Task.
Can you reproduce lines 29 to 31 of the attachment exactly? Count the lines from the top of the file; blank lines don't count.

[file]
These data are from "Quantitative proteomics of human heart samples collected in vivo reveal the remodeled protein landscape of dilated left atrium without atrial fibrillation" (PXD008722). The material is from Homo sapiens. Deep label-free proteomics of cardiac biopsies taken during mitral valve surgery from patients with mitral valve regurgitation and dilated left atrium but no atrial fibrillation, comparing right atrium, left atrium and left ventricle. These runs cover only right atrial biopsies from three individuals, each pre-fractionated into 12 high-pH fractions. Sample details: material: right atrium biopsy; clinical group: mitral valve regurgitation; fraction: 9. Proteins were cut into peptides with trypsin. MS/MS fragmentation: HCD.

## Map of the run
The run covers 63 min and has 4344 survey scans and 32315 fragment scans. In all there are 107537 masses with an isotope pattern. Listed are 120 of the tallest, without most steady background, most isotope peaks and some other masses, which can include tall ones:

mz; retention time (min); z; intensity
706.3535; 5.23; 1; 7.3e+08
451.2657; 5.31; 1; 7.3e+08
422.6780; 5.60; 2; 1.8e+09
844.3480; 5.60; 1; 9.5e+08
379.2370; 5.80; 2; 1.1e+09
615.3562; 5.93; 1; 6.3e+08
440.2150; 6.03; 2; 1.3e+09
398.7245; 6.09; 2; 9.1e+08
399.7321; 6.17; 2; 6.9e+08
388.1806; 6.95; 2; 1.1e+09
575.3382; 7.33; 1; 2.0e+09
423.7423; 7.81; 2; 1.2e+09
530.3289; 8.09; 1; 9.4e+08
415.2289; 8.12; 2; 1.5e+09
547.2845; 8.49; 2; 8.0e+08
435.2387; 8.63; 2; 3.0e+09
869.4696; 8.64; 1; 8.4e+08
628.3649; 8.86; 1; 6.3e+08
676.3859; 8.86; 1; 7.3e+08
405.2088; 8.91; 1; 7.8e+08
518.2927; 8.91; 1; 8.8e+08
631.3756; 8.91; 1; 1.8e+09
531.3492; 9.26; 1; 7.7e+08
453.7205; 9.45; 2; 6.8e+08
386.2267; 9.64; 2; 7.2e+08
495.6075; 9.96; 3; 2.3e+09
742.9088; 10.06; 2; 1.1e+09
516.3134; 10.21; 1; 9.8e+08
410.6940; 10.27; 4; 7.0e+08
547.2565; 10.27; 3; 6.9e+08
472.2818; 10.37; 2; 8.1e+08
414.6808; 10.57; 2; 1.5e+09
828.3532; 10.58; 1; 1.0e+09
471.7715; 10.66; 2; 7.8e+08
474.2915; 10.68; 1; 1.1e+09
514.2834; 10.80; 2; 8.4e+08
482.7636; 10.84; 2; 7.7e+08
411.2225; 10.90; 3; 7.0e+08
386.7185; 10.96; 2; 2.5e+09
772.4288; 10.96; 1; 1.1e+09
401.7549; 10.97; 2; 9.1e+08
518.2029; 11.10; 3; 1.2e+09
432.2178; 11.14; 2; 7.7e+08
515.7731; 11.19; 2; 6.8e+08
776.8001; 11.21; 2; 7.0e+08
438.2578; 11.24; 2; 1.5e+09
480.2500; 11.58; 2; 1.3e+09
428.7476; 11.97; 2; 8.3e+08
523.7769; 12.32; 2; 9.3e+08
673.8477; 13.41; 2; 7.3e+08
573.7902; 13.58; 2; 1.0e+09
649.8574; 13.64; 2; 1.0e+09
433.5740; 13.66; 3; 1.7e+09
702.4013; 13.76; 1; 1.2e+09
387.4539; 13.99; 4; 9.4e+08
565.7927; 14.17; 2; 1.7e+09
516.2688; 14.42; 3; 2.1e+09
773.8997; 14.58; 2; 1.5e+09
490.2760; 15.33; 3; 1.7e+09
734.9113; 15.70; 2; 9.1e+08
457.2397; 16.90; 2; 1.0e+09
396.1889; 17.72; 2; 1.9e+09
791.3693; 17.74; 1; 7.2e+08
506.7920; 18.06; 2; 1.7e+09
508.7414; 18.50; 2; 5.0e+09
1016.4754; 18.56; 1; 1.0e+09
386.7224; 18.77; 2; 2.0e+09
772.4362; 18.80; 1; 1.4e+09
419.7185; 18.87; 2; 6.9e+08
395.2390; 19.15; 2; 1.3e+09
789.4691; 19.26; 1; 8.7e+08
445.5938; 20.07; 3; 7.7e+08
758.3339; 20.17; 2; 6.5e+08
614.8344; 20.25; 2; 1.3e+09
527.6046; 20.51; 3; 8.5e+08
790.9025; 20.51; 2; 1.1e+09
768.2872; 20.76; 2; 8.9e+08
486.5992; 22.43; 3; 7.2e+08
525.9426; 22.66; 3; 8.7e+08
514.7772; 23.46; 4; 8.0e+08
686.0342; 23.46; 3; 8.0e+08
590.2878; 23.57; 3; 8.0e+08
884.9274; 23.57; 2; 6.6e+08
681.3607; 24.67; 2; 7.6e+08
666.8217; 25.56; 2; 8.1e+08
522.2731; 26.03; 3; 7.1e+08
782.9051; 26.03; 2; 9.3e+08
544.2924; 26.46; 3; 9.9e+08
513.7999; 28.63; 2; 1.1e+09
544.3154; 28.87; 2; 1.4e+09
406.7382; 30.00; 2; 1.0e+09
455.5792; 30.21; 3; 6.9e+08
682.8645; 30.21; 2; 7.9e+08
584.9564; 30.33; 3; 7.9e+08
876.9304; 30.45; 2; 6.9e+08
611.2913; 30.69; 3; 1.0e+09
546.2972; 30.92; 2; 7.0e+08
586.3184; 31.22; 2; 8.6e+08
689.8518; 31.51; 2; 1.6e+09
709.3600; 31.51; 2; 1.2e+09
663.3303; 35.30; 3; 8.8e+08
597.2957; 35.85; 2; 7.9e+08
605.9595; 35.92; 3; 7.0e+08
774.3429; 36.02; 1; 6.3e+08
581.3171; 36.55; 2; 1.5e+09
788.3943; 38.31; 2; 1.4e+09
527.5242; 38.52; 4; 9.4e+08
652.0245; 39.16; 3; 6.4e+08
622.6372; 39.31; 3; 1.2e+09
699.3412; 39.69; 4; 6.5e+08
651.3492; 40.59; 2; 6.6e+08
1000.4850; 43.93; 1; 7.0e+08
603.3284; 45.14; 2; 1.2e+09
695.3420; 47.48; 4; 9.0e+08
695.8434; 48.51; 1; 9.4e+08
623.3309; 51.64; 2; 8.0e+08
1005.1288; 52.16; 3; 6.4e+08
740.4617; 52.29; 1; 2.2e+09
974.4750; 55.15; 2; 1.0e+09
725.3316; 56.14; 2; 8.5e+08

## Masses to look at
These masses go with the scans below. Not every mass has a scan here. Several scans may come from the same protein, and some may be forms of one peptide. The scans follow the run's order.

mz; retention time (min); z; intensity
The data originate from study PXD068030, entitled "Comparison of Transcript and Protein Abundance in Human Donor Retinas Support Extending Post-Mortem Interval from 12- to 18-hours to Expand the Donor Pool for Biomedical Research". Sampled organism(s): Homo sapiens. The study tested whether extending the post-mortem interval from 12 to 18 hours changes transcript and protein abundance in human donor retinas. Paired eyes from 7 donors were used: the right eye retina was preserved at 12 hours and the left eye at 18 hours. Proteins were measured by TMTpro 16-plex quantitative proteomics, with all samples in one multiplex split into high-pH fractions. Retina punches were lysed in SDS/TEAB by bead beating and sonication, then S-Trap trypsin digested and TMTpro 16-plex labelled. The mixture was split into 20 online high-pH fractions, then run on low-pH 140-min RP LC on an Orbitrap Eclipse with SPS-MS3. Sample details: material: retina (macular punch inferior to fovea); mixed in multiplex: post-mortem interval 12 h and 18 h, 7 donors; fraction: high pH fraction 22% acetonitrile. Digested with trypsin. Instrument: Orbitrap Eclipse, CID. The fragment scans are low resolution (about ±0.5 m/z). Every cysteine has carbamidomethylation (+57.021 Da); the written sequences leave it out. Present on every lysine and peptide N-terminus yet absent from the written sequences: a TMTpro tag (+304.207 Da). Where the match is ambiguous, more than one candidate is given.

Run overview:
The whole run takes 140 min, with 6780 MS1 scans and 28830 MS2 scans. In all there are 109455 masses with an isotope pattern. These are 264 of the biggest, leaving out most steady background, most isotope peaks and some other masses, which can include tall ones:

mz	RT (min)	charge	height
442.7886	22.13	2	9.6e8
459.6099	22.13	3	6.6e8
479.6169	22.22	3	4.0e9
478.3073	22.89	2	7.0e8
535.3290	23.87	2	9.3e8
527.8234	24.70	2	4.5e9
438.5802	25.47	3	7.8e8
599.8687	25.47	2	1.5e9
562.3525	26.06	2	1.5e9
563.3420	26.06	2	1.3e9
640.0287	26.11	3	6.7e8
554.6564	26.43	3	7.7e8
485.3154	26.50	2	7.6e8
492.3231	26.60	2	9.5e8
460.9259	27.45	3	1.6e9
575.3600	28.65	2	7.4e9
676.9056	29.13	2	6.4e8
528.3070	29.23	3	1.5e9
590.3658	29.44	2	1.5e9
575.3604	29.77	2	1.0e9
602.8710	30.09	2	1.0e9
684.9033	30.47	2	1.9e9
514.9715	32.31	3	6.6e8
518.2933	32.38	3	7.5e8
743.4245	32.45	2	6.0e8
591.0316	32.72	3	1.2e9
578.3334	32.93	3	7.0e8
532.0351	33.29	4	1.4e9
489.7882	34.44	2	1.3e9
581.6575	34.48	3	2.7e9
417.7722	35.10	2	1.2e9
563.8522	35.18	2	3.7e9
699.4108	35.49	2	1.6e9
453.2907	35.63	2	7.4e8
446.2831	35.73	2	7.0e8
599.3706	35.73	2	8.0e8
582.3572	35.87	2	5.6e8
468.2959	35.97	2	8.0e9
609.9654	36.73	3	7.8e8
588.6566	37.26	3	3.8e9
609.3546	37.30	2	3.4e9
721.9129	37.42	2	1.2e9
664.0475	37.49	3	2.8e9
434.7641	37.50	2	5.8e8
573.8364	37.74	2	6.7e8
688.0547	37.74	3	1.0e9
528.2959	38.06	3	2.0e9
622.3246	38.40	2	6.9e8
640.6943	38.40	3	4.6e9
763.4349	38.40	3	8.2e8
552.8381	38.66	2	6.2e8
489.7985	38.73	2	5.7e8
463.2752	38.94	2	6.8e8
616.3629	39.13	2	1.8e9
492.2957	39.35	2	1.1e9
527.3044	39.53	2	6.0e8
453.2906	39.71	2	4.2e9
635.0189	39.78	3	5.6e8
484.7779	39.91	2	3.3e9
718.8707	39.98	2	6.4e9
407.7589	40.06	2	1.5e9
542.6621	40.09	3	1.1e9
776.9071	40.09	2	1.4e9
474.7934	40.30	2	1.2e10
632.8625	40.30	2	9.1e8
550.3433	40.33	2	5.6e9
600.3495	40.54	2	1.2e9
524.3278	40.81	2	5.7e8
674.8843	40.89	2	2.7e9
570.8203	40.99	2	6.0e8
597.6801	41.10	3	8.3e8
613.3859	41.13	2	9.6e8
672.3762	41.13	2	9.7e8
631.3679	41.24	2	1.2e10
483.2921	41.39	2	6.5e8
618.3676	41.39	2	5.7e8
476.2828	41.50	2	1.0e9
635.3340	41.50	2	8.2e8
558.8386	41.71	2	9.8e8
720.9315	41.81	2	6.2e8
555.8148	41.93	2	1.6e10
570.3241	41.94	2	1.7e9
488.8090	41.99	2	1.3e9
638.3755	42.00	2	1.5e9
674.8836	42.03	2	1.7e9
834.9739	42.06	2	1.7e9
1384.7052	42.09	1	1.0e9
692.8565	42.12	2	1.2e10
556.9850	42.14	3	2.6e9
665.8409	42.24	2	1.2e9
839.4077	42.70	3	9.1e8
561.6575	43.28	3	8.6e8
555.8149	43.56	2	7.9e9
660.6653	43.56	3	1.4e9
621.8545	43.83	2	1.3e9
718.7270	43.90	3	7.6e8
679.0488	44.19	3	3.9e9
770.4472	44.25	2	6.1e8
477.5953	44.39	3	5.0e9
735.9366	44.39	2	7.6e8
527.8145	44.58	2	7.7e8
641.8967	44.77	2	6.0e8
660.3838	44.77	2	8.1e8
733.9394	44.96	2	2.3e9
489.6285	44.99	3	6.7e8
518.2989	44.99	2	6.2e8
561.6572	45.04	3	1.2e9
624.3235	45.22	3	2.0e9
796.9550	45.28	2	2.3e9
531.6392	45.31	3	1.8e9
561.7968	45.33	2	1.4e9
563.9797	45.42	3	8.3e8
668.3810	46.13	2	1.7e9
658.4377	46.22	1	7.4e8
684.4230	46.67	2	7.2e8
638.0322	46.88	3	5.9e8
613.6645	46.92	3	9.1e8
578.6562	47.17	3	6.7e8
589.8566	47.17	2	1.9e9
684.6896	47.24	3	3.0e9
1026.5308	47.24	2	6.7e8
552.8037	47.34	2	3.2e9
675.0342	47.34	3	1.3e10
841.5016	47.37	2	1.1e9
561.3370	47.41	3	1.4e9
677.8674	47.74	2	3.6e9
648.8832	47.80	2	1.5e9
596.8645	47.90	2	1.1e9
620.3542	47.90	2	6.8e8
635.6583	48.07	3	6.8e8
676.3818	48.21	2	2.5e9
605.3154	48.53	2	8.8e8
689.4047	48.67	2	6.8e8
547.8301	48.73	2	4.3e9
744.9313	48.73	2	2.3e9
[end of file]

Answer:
386.2267; 9.64; 2; 7.2e+08
495.6075; 9.96; 3; 2.3e+09
742.9088; 10.06; 2; 1.1e+09